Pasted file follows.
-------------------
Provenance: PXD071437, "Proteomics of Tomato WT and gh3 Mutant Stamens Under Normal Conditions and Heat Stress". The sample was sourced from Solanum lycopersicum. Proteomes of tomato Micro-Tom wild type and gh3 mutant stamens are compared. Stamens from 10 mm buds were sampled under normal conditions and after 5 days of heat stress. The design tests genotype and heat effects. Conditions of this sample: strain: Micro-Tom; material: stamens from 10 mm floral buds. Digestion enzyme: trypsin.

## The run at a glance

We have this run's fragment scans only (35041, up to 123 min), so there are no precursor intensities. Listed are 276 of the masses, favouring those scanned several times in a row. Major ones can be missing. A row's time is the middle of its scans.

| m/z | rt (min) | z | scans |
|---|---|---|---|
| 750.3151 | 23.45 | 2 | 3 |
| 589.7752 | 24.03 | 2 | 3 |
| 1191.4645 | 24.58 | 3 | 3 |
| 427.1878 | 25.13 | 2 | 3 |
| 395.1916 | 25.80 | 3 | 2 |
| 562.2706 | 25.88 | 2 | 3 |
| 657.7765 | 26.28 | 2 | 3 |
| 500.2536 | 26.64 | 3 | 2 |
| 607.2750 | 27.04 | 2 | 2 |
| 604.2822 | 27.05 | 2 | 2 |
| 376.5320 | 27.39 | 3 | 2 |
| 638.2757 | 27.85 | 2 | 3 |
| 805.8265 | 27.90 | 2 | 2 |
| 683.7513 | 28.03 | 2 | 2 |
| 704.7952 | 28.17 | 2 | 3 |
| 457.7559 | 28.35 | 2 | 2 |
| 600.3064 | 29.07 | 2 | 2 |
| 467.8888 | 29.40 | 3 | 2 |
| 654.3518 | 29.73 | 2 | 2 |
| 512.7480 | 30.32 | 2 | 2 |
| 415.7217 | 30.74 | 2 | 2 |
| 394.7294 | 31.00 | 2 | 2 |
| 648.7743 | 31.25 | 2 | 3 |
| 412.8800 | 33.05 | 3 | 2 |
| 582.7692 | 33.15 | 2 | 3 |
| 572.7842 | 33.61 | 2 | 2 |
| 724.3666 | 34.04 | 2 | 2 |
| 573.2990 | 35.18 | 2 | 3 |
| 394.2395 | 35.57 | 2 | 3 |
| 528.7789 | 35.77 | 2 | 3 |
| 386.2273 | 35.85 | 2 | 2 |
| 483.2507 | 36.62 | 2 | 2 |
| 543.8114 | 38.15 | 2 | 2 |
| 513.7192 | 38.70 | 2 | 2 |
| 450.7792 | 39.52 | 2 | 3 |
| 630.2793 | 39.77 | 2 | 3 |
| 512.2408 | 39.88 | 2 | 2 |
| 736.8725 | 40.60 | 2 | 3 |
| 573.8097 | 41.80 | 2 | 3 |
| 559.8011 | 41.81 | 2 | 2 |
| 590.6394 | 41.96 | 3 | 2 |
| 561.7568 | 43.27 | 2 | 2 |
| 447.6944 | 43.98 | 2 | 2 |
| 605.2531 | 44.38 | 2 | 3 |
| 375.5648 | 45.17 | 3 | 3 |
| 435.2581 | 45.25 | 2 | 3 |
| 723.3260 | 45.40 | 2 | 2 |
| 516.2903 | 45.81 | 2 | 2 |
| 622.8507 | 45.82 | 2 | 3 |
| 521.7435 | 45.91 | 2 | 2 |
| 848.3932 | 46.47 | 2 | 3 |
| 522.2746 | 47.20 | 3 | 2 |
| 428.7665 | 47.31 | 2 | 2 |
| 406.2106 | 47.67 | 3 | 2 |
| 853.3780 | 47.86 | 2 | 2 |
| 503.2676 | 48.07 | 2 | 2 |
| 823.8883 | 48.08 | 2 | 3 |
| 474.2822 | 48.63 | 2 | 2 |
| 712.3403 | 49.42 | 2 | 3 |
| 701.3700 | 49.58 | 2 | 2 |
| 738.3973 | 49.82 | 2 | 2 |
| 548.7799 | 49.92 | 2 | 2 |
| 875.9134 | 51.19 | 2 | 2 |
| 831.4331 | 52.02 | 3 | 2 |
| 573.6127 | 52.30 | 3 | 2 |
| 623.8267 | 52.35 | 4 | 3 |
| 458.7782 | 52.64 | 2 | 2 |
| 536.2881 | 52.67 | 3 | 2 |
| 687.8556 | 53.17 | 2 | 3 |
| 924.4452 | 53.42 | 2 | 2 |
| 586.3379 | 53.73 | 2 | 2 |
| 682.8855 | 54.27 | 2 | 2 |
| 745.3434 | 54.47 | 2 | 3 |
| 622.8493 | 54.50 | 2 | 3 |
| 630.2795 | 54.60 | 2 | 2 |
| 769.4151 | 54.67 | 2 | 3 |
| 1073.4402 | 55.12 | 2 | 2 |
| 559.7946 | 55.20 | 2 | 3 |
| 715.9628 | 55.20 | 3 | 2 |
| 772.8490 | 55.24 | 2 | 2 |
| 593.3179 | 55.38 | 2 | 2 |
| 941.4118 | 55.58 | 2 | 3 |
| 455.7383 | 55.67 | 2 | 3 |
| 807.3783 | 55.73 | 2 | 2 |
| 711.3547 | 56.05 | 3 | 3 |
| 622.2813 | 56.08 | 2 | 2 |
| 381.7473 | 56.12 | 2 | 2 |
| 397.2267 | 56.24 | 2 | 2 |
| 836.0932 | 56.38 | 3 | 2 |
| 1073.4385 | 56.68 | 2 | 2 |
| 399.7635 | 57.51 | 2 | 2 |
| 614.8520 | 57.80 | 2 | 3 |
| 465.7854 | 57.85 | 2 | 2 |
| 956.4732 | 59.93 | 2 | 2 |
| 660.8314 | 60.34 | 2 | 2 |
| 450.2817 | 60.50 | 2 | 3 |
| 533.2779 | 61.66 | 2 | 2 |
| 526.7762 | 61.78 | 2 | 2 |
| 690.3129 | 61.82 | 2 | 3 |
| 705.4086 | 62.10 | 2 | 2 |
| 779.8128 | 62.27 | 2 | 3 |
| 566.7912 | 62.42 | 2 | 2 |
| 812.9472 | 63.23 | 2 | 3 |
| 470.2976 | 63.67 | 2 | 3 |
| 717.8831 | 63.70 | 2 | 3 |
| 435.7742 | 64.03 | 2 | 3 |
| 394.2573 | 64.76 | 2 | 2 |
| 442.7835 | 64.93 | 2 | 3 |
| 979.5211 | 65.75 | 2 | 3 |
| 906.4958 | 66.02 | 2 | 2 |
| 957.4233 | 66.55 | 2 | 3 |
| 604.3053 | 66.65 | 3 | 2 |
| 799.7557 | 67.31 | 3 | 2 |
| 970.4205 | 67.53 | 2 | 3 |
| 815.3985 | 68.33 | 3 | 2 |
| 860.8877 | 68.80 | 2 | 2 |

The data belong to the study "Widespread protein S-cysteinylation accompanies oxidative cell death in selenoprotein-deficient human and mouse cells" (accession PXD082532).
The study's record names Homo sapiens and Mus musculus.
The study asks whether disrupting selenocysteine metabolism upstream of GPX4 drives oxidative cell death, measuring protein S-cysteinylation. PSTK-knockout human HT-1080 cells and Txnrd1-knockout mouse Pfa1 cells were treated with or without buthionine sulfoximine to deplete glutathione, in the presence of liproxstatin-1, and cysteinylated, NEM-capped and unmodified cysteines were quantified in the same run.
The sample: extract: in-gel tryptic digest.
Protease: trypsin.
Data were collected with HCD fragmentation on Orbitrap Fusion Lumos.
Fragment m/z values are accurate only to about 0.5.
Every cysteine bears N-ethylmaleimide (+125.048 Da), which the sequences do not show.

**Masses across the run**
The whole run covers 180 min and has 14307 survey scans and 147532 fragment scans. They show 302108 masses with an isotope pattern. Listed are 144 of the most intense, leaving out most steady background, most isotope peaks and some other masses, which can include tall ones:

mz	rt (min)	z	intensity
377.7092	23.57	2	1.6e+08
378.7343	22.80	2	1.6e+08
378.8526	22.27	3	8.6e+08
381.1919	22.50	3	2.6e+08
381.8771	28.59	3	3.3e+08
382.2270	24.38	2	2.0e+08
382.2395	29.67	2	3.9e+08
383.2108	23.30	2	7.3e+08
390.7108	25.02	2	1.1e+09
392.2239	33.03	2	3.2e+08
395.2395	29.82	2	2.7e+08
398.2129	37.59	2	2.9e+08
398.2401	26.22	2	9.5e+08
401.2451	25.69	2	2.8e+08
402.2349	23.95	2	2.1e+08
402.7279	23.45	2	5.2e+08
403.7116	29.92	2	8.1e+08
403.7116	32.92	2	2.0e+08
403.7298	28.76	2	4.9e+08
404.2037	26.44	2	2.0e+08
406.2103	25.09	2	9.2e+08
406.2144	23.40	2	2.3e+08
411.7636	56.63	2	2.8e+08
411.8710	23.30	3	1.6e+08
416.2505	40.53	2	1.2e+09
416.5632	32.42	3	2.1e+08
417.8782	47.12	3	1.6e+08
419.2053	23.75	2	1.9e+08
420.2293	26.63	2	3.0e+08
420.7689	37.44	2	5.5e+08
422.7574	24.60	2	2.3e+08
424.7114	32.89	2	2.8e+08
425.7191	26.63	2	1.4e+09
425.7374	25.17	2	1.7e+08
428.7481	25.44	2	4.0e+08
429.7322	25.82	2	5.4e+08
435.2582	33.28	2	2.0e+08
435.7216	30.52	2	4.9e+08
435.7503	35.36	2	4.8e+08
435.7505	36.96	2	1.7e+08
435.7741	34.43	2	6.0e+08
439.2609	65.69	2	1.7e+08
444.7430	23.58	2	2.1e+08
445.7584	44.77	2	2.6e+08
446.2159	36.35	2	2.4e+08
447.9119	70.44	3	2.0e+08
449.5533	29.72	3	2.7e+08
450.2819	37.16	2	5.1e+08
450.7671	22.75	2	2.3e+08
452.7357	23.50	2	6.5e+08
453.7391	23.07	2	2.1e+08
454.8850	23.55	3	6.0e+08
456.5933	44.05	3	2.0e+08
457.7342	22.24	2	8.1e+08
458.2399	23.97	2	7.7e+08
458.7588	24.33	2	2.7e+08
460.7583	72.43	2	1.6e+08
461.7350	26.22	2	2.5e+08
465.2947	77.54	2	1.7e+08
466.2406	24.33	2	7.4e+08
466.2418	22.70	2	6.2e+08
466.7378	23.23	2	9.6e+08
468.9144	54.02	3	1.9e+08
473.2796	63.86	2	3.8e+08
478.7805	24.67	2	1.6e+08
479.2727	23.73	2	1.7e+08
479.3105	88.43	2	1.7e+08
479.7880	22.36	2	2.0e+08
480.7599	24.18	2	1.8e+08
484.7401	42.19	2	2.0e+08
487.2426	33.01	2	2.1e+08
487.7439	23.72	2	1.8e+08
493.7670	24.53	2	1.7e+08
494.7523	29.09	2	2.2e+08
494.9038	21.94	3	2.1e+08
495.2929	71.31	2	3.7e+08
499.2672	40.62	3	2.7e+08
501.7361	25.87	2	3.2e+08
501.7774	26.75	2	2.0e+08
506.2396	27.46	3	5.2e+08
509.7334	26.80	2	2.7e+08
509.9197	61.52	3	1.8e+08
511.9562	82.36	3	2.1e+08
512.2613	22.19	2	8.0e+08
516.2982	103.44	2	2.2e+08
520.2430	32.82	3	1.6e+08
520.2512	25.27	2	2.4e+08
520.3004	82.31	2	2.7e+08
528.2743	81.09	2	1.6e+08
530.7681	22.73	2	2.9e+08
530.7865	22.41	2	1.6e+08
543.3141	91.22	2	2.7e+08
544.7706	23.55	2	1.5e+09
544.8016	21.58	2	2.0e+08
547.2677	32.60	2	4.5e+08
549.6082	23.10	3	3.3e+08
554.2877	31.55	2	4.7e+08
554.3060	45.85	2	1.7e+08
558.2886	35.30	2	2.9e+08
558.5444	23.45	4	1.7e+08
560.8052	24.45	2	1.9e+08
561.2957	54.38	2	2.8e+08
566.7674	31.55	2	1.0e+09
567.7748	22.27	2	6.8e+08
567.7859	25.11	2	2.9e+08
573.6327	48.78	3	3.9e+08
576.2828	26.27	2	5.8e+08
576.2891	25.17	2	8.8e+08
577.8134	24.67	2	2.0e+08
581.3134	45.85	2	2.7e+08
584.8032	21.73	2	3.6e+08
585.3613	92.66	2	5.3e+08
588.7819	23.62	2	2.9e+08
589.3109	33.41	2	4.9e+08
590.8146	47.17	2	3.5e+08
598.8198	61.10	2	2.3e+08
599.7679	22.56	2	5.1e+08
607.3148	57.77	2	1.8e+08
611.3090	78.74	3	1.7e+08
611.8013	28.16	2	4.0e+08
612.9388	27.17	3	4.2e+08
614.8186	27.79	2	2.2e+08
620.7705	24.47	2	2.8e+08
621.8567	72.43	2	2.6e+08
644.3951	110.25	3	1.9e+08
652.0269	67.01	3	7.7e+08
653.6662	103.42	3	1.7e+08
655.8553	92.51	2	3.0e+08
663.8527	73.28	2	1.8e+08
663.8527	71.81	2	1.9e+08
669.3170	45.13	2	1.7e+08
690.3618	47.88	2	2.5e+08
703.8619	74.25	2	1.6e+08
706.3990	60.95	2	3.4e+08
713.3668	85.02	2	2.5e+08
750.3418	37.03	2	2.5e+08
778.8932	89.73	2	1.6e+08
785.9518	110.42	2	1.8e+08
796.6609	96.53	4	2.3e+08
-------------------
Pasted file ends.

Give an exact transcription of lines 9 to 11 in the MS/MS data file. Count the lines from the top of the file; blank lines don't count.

| 427.1878 | 25.13 | 2 | 3 |
| 395.1916 | 25.80 | 3 | 2 |
| 562.2706 | 25.88 | 2 | 3 |